The Script task provides code to perform functions that are not available in the built-in tasks and transformations that SQL Server Integration Services provides. The Script task can also combine functions in one script instead of using multiple tasks and transformations. You use the Script task for work that must be done once in a package (or once per enumerated object), instead than once per data row.
You can use the Script task for the following purposes:
- Access data by using other technologies that are not supported by built-in connection types. For example, a script can use Active Directory Service Interfaces (ADSI) to access and extract user names from Active Directory.
- Create a package-specific performance counter. For example, a script can create a performance counter that is updated while a complex or poorly performing task runs.
- Identify whether specified files are empty or how many rows they contain, and then based on that information affect the control flow in a package. For example, if a file contains zero rows, the value of a variable set to 0, and a precedence constraint that evaluates the value prevents a File System task from copying the file.
If you have to use the script to do the same work for each row of data in a set, you should use the Script component instead of the Script task. For example, if you want to assess the reasonableness of a postage amount and skip data rows that have very high or low amounts, you would use a Script component. For more information, see Script Component.
If more than one package uses a script, consider writing a custom task instead of using the Script task. For more information, see Developing a Custom Task.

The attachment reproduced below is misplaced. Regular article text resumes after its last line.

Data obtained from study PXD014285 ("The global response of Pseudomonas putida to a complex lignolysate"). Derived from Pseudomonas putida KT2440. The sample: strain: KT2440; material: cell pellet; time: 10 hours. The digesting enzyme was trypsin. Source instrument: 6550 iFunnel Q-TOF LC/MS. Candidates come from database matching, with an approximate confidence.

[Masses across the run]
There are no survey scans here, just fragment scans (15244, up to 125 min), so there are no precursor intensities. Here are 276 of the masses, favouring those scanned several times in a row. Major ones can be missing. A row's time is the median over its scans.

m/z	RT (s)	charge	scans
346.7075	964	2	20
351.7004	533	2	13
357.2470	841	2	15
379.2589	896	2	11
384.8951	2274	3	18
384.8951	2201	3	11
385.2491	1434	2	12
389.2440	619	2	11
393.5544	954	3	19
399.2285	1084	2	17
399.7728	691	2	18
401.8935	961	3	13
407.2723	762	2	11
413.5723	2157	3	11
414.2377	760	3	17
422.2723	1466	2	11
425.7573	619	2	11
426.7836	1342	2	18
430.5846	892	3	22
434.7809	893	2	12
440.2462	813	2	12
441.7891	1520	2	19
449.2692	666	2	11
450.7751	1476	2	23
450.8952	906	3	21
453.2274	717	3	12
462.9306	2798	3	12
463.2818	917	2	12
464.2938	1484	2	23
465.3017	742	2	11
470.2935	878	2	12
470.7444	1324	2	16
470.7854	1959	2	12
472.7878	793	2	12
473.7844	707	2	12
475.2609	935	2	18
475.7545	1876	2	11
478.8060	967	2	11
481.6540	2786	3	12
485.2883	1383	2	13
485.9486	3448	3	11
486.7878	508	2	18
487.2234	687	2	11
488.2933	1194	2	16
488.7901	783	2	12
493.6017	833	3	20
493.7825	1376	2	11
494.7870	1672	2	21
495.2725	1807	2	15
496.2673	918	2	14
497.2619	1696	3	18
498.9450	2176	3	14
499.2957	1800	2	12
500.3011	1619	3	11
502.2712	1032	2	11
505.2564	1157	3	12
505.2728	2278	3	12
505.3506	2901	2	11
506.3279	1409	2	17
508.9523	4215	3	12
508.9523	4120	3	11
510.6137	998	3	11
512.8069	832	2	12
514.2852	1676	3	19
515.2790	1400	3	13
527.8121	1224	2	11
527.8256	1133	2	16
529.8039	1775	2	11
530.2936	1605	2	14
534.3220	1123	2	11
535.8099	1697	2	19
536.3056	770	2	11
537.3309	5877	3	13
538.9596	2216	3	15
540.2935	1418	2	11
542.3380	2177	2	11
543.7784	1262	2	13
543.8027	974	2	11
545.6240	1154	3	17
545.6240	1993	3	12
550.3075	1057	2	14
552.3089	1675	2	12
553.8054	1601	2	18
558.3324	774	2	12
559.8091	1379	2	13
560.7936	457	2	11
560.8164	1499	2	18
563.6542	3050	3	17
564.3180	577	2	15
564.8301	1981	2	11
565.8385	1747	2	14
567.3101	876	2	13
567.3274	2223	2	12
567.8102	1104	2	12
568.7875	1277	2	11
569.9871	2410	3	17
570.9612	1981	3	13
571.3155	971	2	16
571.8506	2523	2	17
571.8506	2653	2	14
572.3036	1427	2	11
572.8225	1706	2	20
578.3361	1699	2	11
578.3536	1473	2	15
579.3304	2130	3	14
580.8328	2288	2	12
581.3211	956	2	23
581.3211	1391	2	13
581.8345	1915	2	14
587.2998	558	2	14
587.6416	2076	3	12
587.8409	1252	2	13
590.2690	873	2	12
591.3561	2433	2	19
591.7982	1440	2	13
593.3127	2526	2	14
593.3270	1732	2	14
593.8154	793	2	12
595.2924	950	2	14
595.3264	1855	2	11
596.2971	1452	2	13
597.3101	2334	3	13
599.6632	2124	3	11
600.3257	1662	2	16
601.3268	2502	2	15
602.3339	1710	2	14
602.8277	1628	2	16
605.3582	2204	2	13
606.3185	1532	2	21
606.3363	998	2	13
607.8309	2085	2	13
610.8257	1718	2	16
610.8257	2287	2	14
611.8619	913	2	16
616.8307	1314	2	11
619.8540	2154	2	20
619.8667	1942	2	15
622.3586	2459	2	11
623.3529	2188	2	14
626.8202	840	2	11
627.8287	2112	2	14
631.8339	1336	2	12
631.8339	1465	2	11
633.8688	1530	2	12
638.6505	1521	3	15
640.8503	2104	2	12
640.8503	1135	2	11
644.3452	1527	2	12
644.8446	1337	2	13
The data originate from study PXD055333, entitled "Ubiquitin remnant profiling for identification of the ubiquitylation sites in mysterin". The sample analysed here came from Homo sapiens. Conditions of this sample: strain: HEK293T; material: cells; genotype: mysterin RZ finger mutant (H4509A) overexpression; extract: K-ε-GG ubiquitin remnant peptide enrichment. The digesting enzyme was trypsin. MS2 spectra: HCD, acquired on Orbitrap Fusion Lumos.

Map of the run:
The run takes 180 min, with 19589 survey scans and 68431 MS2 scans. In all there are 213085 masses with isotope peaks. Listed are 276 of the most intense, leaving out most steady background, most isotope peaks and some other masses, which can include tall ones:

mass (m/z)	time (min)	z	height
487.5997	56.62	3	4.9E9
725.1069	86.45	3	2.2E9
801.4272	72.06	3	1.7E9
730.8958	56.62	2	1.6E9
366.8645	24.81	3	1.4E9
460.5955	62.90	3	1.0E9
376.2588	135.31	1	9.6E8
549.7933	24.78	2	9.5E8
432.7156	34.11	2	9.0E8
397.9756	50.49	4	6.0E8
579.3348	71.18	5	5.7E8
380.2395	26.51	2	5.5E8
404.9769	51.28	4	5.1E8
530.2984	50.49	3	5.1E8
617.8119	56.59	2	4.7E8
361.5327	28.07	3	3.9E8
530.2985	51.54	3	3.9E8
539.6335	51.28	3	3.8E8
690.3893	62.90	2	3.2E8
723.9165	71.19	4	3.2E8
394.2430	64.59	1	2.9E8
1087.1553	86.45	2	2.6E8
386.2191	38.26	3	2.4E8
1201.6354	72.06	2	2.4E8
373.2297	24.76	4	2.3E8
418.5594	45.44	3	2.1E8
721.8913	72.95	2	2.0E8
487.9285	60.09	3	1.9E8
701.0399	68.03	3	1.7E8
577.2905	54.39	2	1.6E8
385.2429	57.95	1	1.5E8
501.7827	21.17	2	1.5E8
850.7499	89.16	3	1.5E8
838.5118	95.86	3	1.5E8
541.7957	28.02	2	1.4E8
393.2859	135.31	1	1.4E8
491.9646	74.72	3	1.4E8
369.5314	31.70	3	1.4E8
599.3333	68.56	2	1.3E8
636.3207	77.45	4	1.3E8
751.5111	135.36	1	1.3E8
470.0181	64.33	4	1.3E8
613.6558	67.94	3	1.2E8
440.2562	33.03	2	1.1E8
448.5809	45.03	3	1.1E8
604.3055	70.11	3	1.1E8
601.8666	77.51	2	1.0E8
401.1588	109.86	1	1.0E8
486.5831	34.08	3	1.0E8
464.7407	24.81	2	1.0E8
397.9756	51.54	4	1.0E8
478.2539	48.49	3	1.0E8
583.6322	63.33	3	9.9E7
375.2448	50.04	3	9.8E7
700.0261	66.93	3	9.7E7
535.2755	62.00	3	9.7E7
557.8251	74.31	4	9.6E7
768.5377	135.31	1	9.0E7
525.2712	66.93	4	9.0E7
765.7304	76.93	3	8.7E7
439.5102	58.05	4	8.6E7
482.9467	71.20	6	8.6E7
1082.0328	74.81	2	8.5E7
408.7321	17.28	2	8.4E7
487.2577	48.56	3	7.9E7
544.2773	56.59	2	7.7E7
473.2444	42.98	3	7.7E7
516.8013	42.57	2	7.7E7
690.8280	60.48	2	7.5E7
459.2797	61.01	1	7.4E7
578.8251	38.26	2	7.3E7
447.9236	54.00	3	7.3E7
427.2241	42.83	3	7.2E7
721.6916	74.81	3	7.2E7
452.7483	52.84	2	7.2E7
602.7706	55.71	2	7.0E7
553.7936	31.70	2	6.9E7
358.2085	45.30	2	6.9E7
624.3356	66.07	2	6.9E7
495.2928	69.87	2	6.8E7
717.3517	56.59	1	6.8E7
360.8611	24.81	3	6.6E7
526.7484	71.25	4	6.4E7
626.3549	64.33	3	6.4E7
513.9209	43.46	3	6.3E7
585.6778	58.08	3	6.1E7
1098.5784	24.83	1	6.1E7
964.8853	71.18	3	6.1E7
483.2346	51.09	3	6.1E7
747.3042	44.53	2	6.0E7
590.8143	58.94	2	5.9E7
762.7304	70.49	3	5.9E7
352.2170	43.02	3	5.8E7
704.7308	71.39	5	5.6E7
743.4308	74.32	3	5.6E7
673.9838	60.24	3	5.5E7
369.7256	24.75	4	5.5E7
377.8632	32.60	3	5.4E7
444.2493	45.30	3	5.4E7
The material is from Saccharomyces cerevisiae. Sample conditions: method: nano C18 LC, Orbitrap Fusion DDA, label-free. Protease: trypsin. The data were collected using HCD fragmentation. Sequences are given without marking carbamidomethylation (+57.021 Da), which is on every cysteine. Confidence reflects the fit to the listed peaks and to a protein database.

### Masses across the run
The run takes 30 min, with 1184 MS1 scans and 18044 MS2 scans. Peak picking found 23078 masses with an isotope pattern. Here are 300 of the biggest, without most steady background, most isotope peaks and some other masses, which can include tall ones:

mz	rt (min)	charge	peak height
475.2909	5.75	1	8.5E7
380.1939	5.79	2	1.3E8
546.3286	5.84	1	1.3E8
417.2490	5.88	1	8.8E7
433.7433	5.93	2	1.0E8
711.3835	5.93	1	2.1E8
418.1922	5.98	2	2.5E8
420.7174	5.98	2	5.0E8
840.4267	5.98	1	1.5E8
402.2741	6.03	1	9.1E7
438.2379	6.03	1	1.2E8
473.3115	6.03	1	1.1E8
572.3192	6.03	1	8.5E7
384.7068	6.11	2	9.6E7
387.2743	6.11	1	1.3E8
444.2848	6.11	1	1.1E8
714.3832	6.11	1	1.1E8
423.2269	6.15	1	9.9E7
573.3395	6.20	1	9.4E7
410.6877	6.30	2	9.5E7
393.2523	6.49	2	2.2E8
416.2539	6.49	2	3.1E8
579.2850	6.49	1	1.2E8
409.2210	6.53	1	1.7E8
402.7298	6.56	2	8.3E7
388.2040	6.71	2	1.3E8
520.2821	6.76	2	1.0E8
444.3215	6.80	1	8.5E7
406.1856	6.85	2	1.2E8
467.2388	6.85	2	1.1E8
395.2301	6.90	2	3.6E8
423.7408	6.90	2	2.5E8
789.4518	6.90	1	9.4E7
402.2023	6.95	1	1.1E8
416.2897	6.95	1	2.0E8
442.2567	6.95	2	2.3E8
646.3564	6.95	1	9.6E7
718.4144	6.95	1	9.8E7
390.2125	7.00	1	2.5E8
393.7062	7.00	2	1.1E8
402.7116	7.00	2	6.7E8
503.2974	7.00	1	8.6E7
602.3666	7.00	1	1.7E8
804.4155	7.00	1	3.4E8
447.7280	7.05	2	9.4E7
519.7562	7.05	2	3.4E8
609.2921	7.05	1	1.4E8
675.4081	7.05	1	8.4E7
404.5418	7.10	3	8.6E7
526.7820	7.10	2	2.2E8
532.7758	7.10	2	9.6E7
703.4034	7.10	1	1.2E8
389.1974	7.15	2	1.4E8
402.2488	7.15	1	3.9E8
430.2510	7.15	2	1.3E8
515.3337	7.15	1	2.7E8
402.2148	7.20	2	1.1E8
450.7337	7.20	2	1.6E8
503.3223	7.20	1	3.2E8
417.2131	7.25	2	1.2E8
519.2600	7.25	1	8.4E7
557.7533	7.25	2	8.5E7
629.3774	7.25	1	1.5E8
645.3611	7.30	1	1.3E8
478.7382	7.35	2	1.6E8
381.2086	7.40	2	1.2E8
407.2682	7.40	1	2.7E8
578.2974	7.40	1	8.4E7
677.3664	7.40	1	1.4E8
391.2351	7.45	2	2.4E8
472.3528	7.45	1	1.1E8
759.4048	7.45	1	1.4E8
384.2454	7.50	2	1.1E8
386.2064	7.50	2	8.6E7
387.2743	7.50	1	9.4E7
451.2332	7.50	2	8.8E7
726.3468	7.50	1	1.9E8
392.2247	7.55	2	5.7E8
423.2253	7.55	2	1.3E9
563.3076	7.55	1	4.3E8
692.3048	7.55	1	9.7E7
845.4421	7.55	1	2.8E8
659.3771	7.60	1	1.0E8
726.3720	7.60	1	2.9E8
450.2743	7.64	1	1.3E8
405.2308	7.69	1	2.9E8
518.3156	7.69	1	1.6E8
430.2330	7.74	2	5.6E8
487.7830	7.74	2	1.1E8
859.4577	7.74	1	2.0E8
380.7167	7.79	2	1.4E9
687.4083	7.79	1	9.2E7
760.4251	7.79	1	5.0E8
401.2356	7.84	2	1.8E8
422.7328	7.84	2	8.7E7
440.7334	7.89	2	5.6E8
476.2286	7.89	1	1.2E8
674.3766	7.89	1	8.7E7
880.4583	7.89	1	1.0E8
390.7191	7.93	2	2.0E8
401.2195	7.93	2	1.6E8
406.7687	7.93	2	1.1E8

After you decide that the Script task is the appropriate choice for your package, you have to both develop the script that the task uses and configure the task itself.
Writing and Running the Script that the Task Uses
The Script task uses Microsoft Visual Studio Tools for Applications (VSTA) as the environment in which you write the scripts and the engine that runs those scripts.
VSTA provides all the standard features of the Visual Studio environment, such as the color-coded Visual Studio editor, IntelliSense, and Object Explorer. VSTA also uses the same debugger that other Microsoft development tools use. Breakpoints in the script work seamlessly with breakpoints on Integration Services tasks and containers. VSTA supports both the Microsoft Visual Basic and Microsoft Visual C# programming languages.
To run a script, you must have VSTA installed on the computer where the package runs. When the package runs, the task loads the script engine and runs the script. You can access external .NET assemblies in scripts by adding references to the assemblies in the project.